Sofonisba Anguissola (c. 1532 – 16 November 1625), also known as Sophonisba Angussola or Sophonisba Anguisciola, was an Italian Renaissance painter born in Cremona to a relatively poor noble family. She customary a well-rounded education that included the fine arts, and her apprenticeship in imitation of local painters set a precedent for women to be well-liked as students of art. As a teenager woman, Anguissola traveled to Rome where she was introduced to Michelangelo, who snappishly recognized her talent, and to Milan, where she painted the Duke of Alba. The Spanish queen, Elizabeth of Valois, was a fervent amateur painter and in 1559 Anguissola was recruited to ensue Madrid as her tutor, with the rank of lady-in-waiting. She highly developed became an ascribed court painter to the king, Philip II, and adapted her style to the more formal requirements of endorsed portraits for the Spanish court. After the queen’s death, Philip helped arrange an aristocratic marriage for her. She moved to Sicily, and innovative Pisa and Genoa, where she continued to practice as a leading portrait painter.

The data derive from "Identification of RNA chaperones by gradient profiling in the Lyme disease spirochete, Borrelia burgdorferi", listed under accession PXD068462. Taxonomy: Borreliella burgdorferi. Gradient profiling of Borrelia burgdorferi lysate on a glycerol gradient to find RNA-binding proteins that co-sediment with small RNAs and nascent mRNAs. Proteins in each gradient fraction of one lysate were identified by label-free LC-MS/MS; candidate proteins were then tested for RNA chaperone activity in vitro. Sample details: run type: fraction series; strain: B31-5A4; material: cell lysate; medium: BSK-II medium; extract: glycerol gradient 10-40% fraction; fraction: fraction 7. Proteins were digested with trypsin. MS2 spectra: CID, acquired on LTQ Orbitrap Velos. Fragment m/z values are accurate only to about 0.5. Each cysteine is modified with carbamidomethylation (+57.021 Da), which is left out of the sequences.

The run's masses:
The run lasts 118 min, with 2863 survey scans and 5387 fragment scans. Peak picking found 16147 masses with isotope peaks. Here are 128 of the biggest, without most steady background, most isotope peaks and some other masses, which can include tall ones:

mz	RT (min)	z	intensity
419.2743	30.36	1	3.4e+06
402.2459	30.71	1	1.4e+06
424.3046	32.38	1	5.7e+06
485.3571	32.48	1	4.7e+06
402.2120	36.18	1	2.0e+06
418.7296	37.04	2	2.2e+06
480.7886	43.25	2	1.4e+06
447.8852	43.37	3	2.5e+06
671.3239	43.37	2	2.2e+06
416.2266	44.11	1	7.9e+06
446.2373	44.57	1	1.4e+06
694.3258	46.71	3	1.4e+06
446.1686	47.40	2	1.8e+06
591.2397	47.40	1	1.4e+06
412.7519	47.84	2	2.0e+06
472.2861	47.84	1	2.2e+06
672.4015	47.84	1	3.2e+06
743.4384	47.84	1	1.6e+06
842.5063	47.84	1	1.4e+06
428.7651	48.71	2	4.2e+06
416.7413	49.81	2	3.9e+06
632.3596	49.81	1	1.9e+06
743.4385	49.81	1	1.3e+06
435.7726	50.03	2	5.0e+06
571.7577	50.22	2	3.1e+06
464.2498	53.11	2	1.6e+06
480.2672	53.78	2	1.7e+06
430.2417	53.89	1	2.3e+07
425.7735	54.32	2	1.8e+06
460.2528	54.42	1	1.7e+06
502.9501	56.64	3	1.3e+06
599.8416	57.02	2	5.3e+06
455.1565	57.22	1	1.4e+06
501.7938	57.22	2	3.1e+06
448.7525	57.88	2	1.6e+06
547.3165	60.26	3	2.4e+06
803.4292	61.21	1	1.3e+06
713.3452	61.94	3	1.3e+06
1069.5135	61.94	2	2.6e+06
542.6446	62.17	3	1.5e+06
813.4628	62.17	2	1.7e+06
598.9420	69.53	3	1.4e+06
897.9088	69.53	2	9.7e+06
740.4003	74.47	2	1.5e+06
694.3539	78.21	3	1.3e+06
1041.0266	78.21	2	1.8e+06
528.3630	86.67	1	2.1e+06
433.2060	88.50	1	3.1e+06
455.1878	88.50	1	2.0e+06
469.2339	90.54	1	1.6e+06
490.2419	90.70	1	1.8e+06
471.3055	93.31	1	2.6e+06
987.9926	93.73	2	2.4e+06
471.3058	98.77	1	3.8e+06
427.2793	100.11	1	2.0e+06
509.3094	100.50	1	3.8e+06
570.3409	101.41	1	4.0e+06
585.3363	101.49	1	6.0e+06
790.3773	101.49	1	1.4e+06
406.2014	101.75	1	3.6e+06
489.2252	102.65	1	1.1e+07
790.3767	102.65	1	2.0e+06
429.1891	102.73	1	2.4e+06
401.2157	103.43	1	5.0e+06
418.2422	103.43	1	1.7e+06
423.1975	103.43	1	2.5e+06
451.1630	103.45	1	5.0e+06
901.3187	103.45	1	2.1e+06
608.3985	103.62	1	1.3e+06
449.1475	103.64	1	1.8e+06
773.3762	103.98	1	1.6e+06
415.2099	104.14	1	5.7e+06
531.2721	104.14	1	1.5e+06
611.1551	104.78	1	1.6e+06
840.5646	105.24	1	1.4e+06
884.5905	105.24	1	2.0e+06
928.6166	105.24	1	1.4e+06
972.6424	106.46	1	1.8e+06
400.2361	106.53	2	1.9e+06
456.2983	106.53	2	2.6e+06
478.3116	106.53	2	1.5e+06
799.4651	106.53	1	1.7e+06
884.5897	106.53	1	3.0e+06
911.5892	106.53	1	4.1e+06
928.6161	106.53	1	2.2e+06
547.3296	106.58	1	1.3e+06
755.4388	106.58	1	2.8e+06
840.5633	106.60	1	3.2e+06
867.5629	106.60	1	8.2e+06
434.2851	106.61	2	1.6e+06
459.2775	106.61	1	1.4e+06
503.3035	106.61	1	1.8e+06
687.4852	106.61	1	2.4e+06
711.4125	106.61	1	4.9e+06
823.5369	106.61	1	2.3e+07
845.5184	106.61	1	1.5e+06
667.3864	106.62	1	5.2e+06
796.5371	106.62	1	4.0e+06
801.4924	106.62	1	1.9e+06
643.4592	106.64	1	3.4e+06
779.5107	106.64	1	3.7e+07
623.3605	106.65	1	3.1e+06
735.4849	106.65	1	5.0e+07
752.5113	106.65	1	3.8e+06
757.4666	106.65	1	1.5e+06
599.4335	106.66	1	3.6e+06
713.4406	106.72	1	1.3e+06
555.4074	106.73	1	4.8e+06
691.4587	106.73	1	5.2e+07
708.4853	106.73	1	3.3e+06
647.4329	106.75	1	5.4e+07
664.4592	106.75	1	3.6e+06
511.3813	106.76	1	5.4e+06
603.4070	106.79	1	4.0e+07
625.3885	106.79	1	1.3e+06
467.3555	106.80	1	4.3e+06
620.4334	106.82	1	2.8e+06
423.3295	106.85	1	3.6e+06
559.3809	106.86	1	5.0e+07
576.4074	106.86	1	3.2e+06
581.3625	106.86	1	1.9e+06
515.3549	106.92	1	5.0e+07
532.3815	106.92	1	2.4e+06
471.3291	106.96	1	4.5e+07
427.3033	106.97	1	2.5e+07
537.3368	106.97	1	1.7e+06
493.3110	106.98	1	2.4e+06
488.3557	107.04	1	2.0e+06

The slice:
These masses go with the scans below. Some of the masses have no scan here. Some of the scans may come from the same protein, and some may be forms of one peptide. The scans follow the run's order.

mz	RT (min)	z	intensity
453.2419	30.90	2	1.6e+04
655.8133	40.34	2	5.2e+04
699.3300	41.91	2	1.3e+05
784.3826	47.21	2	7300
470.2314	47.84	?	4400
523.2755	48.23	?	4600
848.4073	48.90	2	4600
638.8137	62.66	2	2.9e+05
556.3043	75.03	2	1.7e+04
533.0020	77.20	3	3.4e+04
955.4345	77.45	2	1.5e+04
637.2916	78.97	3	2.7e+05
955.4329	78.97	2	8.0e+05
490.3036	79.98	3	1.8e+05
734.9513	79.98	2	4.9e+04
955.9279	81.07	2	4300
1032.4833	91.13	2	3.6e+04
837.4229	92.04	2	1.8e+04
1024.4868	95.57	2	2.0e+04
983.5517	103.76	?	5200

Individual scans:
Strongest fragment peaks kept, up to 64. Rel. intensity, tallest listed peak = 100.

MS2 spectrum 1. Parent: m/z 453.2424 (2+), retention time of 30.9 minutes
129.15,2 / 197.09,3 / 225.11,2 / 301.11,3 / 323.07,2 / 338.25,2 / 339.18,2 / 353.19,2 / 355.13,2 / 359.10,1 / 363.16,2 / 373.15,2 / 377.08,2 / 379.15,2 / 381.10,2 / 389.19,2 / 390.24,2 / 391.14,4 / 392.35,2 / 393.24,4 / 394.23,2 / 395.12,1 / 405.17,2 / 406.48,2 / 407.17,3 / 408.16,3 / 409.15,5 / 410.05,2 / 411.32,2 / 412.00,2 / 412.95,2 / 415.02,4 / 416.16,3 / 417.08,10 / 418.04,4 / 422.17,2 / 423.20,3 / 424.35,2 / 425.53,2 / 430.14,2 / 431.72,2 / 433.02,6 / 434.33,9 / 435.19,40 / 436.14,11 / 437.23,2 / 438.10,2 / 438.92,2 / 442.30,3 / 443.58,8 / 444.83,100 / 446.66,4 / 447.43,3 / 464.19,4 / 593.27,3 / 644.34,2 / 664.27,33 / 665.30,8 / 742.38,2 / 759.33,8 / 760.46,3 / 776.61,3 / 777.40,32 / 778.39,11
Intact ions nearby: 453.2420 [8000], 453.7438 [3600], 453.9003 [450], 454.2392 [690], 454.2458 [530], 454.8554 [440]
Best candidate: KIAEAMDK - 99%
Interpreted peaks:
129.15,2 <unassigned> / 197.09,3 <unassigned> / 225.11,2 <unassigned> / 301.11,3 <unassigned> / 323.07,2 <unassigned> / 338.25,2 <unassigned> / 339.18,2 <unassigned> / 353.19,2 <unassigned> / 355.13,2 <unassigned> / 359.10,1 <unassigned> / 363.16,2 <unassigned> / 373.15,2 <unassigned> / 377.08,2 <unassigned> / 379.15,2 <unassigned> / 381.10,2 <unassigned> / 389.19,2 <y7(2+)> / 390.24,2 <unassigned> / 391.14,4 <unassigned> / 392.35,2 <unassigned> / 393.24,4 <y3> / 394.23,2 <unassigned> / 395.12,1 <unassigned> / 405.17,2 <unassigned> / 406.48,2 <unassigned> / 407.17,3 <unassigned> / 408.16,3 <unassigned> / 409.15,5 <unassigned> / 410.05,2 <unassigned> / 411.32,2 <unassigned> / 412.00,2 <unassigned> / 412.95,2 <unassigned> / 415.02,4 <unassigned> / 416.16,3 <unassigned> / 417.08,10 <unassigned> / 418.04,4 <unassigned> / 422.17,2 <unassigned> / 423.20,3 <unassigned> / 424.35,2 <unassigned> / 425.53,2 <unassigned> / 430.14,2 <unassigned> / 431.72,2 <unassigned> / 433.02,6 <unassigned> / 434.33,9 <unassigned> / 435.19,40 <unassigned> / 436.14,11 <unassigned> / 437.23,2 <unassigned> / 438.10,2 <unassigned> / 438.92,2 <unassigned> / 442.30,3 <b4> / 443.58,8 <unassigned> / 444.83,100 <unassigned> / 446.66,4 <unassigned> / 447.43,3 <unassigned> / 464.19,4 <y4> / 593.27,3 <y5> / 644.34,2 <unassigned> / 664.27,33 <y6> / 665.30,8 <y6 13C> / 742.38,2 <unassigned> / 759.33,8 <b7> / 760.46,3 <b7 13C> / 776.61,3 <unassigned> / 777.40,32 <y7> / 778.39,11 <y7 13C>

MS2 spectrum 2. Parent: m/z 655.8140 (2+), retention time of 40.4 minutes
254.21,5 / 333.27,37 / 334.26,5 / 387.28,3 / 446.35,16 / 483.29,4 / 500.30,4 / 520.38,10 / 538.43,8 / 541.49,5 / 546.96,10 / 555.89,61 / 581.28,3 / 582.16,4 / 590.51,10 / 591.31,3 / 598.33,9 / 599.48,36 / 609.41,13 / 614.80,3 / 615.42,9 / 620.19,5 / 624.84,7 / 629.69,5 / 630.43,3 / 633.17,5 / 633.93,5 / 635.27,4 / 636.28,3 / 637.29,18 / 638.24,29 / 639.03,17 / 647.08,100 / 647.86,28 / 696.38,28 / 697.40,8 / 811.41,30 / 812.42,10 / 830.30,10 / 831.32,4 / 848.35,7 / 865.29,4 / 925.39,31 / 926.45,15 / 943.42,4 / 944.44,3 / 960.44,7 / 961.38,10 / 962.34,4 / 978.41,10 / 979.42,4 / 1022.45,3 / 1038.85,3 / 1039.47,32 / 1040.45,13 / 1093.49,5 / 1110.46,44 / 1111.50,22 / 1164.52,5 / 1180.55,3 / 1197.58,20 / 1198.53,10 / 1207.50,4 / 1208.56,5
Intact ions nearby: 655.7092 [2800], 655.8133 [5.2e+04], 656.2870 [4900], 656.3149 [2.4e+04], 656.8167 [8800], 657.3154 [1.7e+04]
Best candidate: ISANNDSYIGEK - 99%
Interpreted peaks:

Her most distinctive and handsome paintings are her portraits of herself and her family, which she painted back she moved to the Spanish court. In particular, her depictions of kids were lighthearted and next to observed. At the Spanish court she painted formal make a clean breast portraits in the prevailing approved style, as one of the first, and most successful, of the relatively few female court painters. Later in her energy she next painted religious subjects, although many of her religious paintings have been lost. In 1625, she died at age 93 in Palermo.
Anguissola’s example, as much as her oeuvre, had a lasting influence upon subsequent generations of artists, and her good success opened the showing off for larger numbers of women to pursue invincible careers as artists. Her paintings can be seen at galleries in Boston (Isabella Stewart Gardner Museum), Milwaukee (Milwaukee Art Museum), Bergamo, Brescia, Budapest, Madrid (Museo del Prado), Naples, and Siena, and at the Uffizi Gallery in Florence.
Her contemporary Giorgio Vasari wrote that Anguissola “has shown greater application and augmented grace than any other girl of our age in her deeds at drawing; she has so succeeded not and no-one else in drawing, coloring and painting from nature, and copying estimably from others, but by herself has created rare and extremely beautiful paintings.”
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